“Start where you are, use what you have, do what you can.”
I read those words yesterday as I was laying back in a dentist’s chair. They were mixed in with a wall display of other cutesy, motivational, life-coach style thoughts. But for some reason, as soon as I read them I immediately thought about my jack plane.
It’s nothing special really. A type ? Stanley Bailey no.5. I found it in a junk store for $12. It’s not particularly collectible, but it’s flat and true and when it’s sharp it absolutely sings. It was also the first vintage plane I ever bought, and the genesis of my descent into the madness of hand-tool woodworking.
When I bought it, it needed a cleaning and some work to get it up to speed. I remember standing out in the garage over a marble slab lapping the sole to what was really a superfluous degree of flatness. I cleaned every speck of rust off of that plane and painstakingly brought it back to glory. And then I took it to every scrap of pine in my workshop making pile after pile of shavings.
Sharpen, rinse, repeat.
As my only plane at the time, I set out to explore its limits. Of course it could bring an edge down to a line, and all of the normal rough work that Jacks get drawn into, but when finely set, that no.5 is the equal of nearly any smoothing plane I have ever used. A gentle soul and yet it can traverse an oak board and hog off waste with the best of them. Really, it was a wonder to me how much I could accomplish with just one plane.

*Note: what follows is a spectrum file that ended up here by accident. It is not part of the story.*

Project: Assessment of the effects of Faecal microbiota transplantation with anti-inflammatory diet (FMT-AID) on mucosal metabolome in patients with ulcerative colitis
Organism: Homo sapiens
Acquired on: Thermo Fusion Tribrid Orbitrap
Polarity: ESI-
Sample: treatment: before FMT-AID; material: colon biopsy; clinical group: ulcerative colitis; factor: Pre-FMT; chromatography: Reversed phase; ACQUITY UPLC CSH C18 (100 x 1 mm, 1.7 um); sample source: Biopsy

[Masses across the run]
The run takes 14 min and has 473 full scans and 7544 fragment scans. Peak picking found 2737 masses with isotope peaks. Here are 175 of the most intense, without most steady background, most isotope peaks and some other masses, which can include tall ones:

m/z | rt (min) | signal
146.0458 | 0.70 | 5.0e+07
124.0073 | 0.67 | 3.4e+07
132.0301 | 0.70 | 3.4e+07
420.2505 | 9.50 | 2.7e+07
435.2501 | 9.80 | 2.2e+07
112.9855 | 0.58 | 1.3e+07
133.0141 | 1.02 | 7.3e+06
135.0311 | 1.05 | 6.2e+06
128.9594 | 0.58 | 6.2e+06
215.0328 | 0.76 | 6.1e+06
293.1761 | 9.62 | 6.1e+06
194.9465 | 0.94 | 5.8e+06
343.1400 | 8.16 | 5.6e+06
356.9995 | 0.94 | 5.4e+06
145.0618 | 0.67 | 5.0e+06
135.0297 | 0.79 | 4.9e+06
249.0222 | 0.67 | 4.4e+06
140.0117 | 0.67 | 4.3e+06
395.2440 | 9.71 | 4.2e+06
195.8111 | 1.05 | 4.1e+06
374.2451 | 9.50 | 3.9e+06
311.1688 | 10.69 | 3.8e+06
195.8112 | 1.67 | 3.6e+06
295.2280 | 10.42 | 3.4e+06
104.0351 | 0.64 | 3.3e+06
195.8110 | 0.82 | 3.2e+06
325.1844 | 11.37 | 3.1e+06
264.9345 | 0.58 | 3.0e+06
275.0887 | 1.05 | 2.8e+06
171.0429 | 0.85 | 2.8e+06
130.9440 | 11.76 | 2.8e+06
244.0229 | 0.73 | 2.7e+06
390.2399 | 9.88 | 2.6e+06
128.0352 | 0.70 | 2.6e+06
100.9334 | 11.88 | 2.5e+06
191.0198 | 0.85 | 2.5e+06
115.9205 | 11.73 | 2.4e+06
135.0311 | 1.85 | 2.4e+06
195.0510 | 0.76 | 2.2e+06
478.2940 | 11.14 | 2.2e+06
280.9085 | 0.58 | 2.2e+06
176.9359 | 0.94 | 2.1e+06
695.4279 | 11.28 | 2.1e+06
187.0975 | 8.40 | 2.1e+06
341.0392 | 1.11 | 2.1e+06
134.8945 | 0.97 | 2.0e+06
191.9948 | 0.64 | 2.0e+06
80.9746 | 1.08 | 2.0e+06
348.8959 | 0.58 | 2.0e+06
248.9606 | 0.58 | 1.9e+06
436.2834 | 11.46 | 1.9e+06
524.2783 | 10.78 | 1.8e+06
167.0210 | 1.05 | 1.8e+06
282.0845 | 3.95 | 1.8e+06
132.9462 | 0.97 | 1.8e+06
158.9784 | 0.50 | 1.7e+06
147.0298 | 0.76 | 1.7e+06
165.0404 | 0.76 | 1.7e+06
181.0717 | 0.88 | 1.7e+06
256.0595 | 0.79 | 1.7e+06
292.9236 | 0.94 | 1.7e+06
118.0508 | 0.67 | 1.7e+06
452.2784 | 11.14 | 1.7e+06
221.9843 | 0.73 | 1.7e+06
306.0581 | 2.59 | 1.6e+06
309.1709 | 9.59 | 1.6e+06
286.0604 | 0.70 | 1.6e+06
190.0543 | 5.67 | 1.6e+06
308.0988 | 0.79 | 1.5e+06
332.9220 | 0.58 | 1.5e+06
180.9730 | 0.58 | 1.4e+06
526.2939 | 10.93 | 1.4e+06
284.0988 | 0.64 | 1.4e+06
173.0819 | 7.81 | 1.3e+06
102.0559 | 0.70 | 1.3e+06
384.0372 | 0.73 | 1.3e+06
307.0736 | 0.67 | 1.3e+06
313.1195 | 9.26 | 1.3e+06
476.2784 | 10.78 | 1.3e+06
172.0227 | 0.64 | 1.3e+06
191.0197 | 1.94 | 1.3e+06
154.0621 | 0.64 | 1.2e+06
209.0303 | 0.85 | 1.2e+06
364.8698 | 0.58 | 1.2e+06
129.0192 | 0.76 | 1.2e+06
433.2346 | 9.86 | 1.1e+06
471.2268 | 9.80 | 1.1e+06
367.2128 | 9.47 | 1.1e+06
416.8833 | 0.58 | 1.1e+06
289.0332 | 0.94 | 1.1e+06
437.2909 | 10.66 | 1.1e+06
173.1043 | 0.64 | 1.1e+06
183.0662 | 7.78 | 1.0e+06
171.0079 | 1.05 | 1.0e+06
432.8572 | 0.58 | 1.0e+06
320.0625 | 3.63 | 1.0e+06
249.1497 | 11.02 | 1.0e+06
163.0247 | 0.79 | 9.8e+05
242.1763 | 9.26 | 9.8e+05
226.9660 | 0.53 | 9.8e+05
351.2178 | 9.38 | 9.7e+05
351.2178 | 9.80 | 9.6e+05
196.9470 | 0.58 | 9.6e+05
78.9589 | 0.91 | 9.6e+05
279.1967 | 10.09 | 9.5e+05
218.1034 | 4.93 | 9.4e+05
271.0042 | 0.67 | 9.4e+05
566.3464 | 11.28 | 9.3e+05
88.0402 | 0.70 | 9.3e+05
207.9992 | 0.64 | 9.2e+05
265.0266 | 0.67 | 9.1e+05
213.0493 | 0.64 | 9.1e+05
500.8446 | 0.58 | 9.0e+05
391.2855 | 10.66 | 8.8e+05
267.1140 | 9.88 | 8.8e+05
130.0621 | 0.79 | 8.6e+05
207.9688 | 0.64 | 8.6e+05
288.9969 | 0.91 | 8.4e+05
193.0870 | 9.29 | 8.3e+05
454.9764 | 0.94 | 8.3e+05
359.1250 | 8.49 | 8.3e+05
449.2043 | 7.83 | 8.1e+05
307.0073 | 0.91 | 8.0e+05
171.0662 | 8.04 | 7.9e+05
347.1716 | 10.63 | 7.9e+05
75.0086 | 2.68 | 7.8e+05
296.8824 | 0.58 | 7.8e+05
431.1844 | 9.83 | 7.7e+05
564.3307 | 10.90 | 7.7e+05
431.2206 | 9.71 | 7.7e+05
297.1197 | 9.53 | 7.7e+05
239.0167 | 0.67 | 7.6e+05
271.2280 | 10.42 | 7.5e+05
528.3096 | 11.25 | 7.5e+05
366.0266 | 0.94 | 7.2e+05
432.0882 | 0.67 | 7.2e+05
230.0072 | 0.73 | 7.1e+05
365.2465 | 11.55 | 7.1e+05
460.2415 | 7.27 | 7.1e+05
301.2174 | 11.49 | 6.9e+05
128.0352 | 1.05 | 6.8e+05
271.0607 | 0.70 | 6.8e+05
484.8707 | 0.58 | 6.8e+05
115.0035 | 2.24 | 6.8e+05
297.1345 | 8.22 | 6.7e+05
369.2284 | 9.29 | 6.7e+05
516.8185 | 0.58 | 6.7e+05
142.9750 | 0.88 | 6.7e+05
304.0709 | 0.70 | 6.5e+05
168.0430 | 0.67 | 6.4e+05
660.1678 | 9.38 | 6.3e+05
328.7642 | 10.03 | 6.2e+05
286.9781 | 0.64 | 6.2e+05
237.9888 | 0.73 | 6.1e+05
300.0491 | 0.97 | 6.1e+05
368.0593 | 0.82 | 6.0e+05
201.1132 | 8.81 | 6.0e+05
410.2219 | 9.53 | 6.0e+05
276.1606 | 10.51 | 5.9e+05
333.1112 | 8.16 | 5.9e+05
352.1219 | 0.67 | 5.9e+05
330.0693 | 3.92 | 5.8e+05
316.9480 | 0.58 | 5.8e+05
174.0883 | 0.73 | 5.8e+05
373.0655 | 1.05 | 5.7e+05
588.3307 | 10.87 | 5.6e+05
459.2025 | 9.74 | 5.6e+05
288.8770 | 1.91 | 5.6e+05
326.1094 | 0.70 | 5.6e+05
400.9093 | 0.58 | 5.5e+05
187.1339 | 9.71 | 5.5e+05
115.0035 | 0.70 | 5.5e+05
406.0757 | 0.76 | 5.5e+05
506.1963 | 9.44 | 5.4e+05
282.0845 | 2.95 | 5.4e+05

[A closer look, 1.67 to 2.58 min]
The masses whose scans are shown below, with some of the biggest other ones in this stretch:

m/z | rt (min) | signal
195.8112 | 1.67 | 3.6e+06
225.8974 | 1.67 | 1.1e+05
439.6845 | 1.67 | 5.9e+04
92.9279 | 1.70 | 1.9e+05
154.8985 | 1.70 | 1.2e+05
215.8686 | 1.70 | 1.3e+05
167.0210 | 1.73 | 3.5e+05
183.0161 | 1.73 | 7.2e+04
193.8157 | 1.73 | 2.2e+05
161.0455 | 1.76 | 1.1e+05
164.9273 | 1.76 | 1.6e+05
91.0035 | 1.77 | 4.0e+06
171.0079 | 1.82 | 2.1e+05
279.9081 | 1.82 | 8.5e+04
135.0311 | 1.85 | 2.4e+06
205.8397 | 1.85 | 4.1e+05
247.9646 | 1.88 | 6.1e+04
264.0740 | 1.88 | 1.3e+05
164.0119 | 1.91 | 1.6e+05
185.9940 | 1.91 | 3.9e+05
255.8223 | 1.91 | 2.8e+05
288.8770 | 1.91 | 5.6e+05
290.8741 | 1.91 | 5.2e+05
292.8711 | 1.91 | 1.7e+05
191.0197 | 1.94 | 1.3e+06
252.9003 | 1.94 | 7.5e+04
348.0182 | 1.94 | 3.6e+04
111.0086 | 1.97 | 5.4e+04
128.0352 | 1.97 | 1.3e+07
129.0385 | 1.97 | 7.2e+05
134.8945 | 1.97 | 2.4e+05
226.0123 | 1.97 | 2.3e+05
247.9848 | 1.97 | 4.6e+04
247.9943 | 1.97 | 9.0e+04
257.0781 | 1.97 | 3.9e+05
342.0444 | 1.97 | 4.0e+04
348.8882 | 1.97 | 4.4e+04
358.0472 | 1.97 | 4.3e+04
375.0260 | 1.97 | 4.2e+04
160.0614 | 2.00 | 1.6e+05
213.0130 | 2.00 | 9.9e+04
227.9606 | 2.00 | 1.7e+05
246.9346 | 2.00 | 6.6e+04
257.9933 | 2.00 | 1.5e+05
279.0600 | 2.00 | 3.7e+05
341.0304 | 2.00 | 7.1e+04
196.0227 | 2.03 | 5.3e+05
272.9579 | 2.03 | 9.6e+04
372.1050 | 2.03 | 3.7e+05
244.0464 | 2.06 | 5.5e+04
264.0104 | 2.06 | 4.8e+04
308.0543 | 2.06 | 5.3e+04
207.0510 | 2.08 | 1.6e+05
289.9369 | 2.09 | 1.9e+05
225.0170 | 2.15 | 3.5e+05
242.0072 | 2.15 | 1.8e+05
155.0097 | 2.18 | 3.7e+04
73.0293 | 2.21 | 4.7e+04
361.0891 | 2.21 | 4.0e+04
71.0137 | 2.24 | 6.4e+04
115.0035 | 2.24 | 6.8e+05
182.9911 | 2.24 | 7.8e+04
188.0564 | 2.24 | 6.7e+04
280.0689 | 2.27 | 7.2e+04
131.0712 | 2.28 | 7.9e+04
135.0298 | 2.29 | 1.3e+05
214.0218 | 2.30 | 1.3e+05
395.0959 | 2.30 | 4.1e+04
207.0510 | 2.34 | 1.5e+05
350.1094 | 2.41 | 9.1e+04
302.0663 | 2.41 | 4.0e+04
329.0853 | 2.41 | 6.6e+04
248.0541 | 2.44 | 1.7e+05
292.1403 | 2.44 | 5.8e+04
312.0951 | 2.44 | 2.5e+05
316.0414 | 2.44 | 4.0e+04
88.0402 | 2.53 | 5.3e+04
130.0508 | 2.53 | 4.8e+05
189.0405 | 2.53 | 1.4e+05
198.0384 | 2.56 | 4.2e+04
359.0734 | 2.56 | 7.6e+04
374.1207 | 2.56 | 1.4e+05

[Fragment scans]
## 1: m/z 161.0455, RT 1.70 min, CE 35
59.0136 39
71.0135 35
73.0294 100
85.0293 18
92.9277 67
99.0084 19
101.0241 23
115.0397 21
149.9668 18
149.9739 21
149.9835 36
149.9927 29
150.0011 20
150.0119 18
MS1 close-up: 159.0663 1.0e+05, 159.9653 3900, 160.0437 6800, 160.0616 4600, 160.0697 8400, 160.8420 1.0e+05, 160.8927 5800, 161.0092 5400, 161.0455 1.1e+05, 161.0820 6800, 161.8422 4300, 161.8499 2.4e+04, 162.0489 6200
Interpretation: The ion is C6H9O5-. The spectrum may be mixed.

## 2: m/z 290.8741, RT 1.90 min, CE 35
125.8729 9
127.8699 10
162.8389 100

I set it aside for a little while in favor of my no.6 fore plane, but I’ve recently rediscovered it’s utility while working on my workbench. It’s lighter than my no.6 and now that I have a no.7 jointer do do the flattening and jointing, it feels like every ounce counts. I now understand why the average kit is a 3/5/7 or 4/5/7 and I’ve begun to appreciate that wisdom.
I also understand why people keep certain planes set for certain activities. My no.6 has become my shooting plane. My 7 is sharp and set to flatten, my 4 1/2 is my precious and the 5 covers all of the ground in between. The no.3 and no.4 are invited to the party from time to time too.
Could I have passably covered all of that ground with my no.5 ? Sure, maybe. But the mechanics of the bevel down plane make for more fiddling than I would want to do to accomplish all of those jobs optimally.
And now, back to the beginning:
“Start where you are, use what you have, do what you can”
Starting with no real knowledge of hand-tool techniques, but with my jack plane in hand I had the opportunity to learn what it could do and what other tools could do better. I examined my needs and my limitations as someone interested in growing as a craftsperson, made a few educated purchases (and then a few more), and have done more in the last year than I could ever have imagined possible. All from a $12 find in a junk store.
I have thought very seriously about buying a premium jack plane. I covet this Lie-Nielsen no.5 almost daily. Owning other Lie-Nielsen planes tells me I would love it, and who knows, someday I might have the extra cash to spring for it, but for now I’ll use what I have.
Heck, some days I even surprise myself.